Friday the kids and I went to see Christopher Robin. In it, Christopher Robin has forgotten about his childhood playmates and is consumed with work. He is so consumed that he has forgotten his wife and little girl, too. In one of the most poignant scenes of the movie, Christopher Robin has been told at work that he needs to work through the weekend to develop a plan to cut company costs by 20%. He goes home to tell his wife that he cannot go to the cabin for the weekend after all. He says to her, “If I work really hard now, in the future our lives will be…” She cuts him off, “Impressive? Worse? We don’t care. We want you.”

The message of Ecclesiastes is as important to us today as it was to the assembly who first heard it. Life is a cycle. You are born, you work, you die. The sun rises, the sun sets; generations come, generations go. The past isn’t remembered. How many generations back of your family do you remember?

So, what’s the point? What is the meaning of life? There’s nothing better for human beings than to eat, drink, and take pleasure in their hard work. You can have great wealth, experience immense pleasure, wield tremendous power, and possess renowned wisdom and it is chasing after the wind. You will be forgotten before long, reminds Ecclesiastes.

Really, what’s the point? It is to enjoy the everyday pleasures of life through the lens of remembering they are a gift from God. Ecclesiastes teaches that are three kinds of pleasures in our lives: the pleasures of the senses, the pleasures of relationships, and the pleasures of vocation (enjoying and finding satisfaction in our work). The point in life is to recognize that all these pleasures are gifts from God and to be grateful. Eating, sleeping, taking a walk, playing Monopoly, laughing, loving, working and achieving…all these are gifts from God to be enjoyed.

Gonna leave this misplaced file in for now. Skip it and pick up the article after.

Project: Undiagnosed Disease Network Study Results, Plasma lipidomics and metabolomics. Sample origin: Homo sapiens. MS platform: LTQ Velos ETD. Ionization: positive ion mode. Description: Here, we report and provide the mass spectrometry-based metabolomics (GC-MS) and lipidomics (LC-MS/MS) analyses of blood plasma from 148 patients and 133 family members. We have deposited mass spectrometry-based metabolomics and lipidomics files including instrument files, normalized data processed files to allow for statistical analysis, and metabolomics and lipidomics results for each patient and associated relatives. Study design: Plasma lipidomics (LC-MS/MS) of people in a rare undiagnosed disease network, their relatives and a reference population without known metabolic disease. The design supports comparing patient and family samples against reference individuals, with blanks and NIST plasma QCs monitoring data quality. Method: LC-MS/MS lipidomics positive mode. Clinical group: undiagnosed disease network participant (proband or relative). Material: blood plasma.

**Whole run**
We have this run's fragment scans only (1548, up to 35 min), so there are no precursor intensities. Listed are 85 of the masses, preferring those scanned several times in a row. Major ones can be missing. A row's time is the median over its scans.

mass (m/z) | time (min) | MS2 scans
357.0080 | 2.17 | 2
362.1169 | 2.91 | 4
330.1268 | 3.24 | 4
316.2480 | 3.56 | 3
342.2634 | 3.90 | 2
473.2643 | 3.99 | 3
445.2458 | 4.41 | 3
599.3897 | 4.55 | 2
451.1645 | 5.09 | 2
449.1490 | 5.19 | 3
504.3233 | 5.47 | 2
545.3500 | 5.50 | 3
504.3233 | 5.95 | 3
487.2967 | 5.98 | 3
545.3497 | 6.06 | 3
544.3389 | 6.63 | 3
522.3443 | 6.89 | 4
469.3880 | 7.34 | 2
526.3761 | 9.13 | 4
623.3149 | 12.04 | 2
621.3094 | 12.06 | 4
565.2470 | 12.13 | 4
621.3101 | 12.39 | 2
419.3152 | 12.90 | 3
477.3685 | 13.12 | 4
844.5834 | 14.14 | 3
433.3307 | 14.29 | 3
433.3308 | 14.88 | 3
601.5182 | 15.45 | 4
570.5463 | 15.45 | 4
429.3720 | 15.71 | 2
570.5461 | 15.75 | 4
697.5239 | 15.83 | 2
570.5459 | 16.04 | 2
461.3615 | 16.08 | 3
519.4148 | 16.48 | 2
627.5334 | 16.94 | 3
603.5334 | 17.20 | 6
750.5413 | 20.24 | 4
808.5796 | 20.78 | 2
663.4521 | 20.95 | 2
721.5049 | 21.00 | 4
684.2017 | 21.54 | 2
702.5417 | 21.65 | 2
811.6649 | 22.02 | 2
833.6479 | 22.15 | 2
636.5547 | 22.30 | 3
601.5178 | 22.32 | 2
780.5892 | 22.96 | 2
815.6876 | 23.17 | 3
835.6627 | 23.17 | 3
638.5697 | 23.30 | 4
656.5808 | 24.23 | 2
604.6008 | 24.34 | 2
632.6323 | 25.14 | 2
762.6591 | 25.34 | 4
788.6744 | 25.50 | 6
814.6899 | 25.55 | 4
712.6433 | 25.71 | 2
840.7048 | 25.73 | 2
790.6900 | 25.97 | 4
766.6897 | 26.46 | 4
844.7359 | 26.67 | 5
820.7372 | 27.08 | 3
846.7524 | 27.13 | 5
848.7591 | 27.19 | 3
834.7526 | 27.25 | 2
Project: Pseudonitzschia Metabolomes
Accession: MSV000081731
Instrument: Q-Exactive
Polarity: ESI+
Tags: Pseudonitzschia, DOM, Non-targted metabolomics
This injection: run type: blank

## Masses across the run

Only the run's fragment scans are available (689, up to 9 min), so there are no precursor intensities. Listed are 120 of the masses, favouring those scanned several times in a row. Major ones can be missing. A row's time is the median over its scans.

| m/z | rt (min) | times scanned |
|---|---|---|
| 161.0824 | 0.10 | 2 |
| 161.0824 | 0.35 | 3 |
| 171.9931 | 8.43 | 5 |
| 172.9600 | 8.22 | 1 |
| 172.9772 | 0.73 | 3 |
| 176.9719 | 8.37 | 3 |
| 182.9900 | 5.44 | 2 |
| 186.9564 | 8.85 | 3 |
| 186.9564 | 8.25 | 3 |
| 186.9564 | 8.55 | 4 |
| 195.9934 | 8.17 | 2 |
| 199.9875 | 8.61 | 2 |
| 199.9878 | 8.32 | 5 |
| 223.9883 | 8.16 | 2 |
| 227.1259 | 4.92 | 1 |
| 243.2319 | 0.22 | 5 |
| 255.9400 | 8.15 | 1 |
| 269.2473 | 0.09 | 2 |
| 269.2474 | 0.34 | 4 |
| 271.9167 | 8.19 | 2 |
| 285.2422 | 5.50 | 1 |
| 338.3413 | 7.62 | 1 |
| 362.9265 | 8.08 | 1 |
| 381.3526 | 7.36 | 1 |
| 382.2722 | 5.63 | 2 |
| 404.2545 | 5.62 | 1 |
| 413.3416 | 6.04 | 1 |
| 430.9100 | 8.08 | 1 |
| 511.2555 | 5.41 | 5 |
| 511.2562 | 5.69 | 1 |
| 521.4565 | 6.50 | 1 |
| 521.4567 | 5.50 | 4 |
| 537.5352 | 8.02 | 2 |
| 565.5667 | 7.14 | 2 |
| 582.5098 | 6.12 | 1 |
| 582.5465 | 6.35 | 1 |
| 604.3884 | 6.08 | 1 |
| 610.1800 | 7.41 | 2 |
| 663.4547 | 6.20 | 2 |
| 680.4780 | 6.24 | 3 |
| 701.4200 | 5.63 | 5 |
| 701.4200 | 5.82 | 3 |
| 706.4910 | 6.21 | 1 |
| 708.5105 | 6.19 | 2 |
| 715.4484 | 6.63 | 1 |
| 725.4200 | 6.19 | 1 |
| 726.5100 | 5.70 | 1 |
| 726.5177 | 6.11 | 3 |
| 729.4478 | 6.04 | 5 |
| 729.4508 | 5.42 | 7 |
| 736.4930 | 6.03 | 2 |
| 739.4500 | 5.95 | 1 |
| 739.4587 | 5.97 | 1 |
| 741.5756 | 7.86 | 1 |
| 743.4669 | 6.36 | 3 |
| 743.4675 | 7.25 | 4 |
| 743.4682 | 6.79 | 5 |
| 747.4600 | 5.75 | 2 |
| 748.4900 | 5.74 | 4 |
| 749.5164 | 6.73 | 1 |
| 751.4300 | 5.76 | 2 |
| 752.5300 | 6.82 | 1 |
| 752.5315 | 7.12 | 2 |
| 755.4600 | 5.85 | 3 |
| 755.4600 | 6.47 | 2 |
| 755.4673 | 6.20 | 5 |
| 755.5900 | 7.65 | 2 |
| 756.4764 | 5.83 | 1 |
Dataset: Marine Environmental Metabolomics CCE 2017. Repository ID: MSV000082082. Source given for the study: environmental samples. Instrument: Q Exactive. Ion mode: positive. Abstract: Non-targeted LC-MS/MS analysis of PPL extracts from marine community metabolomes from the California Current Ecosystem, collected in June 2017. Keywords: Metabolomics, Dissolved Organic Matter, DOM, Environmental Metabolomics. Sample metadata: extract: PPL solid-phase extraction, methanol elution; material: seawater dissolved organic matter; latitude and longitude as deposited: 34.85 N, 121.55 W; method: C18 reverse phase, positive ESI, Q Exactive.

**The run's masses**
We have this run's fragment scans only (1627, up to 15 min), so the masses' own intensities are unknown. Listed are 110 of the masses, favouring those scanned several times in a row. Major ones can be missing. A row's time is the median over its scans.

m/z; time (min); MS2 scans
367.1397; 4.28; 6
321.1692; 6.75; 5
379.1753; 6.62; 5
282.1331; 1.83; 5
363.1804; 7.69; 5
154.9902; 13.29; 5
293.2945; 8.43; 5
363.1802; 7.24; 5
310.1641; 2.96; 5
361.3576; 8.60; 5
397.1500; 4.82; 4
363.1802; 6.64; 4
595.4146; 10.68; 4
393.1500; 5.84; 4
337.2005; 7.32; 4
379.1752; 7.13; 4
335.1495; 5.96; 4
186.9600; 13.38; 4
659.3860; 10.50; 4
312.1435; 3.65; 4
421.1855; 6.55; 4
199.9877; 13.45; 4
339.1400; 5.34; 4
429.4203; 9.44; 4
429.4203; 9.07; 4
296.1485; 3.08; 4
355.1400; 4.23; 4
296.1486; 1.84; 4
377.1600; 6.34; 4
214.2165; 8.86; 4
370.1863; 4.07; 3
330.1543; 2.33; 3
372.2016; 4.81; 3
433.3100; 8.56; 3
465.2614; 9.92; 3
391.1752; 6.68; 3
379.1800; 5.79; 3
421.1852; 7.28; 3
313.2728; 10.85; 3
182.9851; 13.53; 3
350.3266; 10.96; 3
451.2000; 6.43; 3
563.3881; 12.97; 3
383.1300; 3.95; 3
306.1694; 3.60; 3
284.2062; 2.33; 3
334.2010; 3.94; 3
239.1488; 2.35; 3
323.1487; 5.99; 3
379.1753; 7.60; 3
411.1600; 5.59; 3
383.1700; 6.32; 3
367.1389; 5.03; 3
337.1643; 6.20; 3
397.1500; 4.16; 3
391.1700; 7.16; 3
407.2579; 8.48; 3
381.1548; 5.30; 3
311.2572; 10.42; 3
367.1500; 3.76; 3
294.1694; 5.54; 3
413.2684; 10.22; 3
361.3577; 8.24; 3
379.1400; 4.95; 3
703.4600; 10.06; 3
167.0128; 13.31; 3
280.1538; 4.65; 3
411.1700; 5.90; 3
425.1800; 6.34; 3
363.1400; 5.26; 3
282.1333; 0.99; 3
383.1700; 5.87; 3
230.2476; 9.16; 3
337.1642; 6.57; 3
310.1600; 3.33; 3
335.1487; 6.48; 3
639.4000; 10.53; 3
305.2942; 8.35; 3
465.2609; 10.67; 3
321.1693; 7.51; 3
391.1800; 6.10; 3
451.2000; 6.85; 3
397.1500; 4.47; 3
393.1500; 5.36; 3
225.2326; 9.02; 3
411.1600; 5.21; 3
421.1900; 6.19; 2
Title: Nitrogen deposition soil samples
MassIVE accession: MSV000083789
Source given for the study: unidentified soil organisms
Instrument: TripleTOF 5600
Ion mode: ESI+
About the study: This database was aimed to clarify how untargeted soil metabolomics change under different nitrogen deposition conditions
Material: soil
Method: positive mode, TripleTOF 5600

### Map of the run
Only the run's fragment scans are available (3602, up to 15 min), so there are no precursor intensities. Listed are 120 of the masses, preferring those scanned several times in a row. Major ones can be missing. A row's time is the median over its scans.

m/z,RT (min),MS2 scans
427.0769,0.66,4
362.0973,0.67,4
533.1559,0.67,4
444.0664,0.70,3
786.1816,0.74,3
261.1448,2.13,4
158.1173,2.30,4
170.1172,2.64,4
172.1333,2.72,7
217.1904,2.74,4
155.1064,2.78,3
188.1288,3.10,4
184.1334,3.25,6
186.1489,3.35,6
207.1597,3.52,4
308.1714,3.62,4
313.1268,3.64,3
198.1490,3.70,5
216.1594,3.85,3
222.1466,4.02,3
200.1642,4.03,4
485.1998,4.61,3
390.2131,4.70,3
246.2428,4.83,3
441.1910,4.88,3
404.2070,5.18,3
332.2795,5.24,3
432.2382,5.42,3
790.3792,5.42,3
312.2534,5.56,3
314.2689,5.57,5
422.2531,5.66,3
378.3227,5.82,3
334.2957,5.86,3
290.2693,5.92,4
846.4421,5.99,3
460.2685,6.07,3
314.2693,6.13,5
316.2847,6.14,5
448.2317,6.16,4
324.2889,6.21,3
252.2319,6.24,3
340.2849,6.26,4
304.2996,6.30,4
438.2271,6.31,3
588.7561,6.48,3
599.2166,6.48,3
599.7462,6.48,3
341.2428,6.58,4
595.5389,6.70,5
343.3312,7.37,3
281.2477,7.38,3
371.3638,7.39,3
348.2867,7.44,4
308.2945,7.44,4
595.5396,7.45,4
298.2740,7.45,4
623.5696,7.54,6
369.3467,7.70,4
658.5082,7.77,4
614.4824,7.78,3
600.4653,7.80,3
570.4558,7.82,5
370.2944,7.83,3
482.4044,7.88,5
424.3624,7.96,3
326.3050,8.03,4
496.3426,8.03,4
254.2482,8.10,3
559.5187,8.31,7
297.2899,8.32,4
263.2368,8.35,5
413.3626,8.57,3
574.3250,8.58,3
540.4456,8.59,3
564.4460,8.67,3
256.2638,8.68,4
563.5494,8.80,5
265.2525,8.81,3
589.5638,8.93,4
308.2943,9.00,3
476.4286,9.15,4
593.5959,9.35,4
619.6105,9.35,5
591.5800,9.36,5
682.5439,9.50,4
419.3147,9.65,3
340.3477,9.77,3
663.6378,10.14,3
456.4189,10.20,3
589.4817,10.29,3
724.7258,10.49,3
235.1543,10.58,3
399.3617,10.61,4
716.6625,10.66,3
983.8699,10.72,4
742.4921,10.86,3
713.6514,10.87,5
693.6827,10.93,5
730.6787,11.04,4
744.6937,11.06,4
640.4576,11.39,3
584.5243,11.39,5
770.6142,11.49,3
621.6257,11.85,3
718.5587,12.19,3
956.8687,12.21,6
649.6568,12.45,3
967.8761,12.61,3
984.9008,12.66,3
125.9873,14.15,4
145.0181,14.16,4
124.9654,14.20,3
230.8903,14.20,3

It is easy to forget to enjoy the simple pleasures. We blessed backpacks this morning that are going to go to school tomorrow morning, and then back home, and back to school, and back home, and pretty soon the routine will grow monotonous. The excitement of the first day of school will be short-lived. Students will go off to school tomorrow and meet new people who will soon become new friends, and pretty soon they will take the friendship for granted. The alarm clock will ring early in the morning, and the struggle of getting up and getting breakfast and packing lunch will overshadow the joy of waking up rested and savoring the food that nourishes our bodies.

Life is vapor. Like an early morning fog, it is gone before we know it, and our lasting impact is not in our grades or our wealth or our possessions or our brilliance or our power. We can have all the pleasures the world has to offer, but if we decide to possess them like Cain, we miss the meaning of life. May we, like Abel, recognize that the meaning in life is to make our moments in this world holy by offering them to God. May we remember that when the game is over, it all goes back in the box. Amen.